As we were looking forward to celebrating our Founding Day, S. Helen Eckrich passed quietly from this life to eternal life with her loving God. We can imagine Mother Theresa welcoming her not only because it was our Founding Day, but also because it was Helen’s feast day.
Helen was born at home in Wilmington, Delaware, to Matthew and Margaret Eckrich on August 28, 1929. She was the middle child having an older brother and younger brother. Helen was labeled as “very smart” and her older brother was “very popular”, while her younger brother was really “the brains of the outfit” as she would say.
It was not until the family moved to Indianapolis in her high school years that Helen attended a Catholic school. She had thoughts about religious life but entering the convent was postponed when she accepted a scholarship to Marian College (now Marian University) where she earned her B.A. in History. There, thanks to the mentoring of Sister Mary Carol Schroeder, she truly recognized her vocation and entered the congregation in 1951. In religious life she was known as Sister Augustine or “Gus.”
Following Jesus’s command to love one another would sum up Helen’s life. She was known for being friendly and a lot of fun not only in community but with students and faculty as well. She had a keen sense of humor and was well-liked.
Beginning as a grade school teacher, she quickly advanced to being a social studies teacher at Scecina High School. Upon earning an M.A. in French, she moved on to Marian College to teach French, but her first love was social studies especially government.
At Marian, she was a good team member with the staff and faculty, doing her part to support programs to help adults obtain degrees. She was also part of the Campus Ministry team. She was a favorite of the students whom she went out of her way to help. She cut hair for the students, especially the men, and saved them a lot of money. But more importantly, she was a good listener and concerned about the needs of individuals. She attended all the home sports games for the men.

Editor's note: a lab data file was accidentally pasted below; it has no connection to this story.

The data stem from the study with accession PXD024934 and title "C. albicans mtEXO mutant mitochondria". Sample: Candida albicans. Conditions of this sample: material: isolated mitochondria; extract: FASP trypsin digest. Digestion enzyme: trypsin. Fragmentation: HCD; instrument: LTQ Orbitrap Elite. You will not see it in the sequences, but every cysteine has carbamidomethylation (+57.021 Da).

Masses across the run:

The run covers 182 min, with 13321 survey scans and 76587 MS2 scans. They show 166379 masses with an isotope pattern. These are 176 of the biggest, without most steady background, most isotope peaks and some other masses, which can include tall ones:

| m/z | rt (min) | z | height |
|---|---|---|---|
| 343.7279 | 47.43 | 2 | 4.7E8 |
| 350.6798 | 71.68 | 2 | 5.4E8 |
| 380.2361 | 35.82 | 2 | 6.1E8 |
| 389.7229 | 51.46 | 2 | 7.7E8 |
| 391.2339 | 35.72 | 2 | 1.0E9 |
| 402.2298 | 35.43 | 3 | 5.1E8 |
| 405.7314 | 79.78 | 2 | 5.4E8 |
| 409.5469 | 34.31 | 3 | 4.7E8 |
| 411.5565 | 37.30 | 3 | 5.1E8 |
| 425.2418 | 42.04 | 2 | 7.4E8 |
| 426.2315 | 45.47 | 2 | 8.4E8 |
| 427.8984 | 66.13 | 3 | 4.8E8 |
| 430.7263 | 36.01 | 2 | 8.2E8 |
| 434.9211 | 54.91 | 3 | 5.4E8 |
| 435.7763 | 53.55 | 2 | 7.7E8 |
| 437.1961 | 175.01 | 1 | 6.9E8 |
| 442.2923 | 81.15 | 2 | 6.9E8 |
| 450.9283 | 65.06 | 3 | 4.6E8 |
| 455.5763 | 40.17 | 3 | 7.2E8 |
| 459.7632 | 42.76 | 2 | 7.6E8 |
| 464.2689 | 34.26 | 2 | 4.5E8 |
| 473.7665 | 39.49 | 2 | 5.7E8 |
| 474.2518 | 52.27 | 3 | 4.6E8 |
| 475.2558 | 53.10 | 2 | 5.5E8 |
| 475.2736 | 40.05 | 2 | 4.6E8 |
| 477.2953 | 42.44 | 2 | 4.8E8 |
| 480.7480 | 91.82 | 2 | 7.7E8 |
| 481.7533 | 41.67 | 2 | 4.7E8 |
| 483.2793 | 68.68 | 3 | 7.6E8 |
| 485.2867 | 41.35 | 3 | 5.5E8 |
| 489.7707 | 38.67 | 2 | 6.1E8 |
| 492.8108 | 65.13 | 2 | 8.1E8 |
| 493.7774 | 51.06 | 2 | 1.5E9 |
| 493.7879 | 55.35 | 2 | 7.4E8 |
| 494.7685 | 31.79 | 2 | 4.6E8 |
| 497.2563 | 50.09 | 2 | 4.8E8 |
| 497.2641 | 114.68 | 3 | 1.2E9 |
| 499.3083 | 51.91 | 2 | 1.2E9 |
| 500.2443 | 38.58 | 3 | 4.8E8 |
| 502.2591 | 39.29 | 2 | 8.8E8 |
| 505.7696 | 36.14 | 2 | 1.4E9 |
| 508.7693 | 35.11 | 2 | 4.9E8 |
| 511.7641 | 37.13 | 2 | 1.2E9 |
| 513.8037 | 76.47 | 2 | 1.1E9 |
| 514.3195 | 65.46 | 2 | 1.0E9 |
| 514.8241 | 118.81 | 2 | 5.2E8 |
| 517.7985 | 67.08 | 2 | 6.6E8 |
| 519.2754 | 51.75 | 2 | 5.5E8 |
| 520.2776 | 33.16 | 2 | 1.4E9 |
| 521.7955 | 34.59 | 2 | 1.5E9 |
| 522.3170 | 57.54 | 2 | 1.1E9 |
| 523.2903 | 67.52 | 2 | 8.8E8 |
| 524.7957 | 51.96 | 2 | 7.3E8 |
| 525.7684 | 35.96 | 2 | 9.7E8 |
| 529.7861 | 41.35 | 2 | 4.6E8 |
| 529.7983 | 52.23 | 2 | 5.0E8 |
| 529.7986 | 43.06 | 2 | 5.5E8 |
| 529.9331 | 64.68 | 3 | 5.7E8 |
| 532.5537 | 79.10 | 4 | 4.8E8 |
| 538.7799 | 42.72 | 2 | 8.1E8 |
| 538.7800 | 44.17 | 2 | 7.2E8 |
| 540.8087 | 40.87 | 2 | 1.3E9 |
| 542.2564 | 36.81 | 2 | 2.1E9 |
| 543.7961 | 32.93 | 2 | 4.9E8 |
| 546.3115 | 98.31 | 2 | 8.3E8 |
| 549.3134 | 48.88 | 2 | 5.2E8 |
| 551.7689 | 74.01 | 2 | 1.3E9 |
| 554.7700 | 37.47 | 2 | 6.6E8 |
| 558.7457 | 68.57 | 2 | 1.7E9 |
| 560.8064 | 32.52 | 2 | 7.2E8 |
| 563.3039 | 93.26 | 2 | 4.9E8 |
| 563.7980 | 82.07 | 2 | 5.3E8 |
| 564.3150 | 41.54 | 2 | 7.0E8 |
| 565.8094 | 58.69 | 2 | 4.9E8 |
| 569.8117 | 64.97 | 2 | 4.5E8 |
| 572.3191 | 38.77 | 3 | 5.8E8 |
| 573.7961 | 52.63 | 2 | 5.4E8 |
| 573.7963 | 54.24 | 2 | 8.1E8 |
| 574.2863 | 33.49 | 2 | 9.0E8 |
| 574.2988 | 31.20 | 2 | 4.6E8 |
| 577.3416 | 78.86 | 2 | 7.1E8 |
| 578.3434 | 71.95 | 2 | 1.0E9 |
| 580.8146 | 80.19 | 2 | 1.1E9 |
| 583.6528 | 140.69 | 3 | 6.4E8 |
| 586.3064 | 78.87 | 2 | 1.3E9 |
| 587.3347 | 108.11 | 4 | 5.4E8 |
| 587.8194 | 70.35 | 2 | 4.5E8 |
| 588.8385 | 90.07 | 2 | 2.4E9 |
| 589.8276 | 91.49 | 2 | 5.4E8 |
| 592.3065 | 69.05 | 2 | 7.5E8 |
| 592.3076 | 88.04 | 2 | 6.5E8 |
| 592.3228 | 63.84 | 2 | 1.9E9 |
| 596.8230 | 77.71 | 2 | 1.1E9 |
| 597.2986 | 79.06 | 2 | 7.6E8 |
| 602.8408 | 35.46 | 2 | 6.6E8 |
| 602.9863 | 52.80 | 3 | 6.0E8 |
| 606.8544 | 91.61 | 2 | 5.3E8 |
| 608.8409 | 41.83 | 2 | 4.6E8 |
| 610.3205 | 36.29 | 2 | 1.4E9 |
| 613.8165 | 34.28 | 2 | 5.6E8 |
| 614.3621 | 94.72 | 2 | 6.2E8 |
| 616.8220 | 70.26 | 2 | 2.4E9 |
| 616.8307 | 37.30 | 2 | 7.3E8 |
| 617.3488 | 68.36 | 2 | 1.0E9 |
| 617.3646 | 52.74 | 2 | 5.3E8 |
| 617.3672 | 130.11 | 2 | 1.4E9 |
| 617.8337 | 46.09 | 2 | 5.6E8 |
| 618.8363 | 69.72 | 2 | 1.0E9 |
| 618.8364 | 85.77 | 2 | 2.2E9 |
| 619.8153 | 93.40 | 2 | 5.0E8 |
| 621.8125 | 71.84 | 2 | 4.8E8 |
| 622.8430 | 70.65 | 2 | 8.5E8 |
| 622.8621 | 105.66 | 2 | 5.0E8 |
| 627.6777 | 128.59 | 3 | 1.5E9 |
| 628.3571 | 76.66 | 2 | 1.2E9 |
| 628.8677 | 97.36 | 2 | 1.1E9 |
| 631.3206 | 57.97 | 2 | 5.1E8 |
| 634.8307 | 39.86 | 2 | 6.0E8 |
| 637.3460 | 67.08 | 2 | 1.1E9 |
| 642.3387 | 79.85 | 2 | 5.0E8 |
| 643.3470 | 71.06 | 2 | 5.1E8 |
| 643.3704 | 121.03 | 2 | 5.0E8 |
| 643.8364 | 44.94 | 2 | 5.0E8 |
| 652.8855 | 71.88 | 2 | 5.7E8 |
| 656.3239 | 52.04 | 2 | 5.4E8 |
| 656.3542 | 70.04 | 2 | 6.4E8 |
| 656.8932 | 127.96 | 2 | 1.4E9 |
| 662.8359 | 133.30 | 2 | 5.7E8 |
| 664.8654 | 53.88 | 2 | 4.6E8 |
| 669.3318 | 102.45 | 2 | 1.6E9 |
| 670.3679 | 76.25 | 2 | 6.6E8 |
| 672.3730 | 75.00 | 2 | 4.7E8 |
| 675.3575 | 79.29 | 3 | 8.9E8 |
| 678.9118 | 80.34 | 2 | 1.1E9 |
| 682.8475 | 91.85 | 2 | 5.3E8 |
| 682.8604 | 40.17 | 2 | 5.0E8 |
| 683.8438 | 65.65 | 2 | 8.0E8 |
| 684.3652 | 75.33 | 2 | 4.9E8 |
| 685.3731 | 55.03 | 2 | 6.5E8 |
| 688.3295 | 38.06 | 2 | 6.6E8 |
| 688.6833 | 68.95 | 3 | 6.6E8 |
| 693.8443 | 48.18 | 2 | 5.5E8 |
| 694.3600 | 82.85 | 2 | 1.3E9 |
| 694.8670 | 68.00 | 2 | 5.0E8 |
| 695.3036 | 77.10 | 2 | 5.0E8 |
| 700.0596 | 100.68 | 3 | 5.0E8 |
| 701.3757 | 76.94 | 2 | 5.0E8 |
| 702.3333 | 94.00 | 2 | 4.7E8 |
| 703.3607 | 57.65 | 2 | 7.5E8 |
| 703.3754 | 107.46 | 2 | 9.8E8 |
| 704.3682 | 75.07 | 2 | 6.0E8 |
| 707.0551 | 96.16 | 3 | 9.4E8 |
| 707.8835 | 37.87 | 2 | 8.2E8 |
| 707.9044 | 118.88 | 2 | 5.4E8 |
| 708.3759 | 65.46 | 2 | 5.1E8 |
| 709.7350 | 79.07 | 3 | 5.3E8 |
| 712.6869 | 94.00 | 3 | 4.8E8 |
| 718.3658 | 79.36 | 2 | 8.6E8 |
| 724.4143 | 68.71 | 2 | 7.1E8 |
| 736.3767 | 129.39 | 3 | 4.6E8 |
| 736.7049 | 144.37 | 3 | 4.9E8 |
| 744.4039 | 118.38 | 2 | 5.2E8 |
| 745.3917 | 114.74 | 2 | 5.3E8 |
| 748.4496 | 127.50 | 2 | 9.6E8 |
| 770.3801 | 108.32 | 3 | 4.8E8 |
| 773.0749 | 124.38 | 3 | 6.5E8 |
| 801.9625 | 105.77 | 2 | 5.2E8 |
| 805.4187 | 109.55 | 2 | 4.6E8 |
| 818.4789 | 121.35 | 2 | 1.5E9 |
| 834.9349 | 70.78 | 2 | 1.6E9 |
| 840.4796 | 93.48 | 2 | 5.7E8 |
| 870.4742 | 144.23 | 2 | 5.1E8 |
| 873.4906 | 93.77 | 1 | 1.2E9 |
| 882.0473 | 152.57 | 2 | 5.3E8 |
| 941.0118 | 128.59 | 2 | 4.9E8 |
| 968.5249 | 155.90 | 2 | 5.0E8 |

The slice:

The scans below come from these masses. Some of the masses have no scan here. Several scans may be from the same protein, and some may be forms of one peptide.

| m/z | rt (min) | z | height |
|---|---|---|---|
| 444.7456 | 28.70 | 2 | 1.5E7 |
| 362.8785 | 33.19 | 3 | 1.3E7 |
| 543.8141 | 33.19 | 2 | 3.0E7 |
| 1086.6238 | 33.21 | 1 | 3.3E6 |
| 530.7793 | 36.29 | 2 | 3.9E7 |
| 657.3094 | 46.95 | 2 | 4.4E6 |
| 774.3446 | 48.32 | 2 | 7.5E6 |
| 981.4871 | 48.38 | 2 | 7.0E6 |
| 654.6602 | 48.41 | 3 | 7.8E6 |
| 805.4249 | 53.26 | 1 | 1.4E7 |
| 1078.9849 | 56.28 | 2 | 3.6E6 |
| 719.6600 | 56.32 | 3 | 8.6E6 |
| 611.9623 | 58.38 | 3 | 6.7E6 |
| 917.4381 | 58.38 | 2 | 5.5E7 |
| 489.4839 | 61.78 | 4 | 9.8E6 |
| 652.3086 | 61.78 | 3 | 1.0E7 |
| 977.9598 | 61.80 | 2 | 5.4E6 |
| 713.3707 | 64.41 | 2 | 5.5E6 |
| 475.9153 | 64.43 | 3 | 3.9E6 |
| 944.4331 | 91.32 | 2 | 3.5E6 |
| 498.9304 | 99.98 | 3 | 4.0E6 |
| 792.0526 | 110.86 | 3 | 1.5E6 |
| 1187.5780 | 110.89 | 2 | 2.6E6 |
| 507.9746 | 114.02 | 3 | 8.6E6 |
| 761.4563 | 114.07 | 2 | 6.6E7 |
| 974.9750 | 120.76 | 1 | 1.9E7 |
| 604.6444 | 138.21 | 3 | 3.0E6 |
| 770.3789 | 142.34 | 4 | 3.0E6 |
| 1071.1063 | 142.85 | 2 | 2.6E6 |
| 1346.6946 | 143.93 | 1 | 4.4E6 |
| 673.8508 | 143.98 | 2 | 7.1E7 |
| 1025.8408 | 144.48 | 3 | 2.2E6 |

After 28 years in the congregation, in 1979, Helen asked to be dispensed from her vows. In 1991, she reentered the congregation and was welcomed back, she said, “as the prodigal son.” During her time in formation, she relates that “she prospered under the expert guidance of Sister Janet Born.”
Helen went on to be President of Immaculate Conception Academy (now Oldenburg Academy), Director of Ministry Effectiveness for Co-Workers and Director of Human Resources sharing her joyous spirit everywhere.
Following the example of Sister Mary Carol, who began an annual lecture series to “expand the world for the Sisters and those around them,” Helen organized a yearly lecture series on timely topics that called for unity among all God’s people. To gain a better understanding of other religions, speakers were invited from Jewish, Islamic, Hindu and Buddhist traditions. Another series looked at the traditions of eight Christian religious: Baptist, Roman Catholic, Disciples of Christ, Episcopalians, Lutherans, Methodist, Presbyterians, and United Church of Christ. Women’s spirituality was a topic that also broadened the horizons of both Sisters and laity.
In 2001, Helen organized a lecture series for the community’s sesquicentennial celebration. It addressed our role in conveying the Franciscan message in the 21st century. Our lives carry forth the message of God’s love, which Helen believed should be shared with everyone.
Sister Helen was an example of growing intimacy with God, love of our congregation and desire to follow the way that her discernment revealed to her. We thank you, Helen, for sharing the gift of your life with us in so many unique and thought provoking ways and calling us to sing of God’s goodness.
We extend our sympathy to Sister Helen’s sisters-in-law, Rose and Mary Helen, nieces and nephews as well other family members, classmates and friends. Our thanks to her caregivers and the Sisters serving in Pastoral Care in Saint Clare Hall.
S. Annette Grisley
for the General Council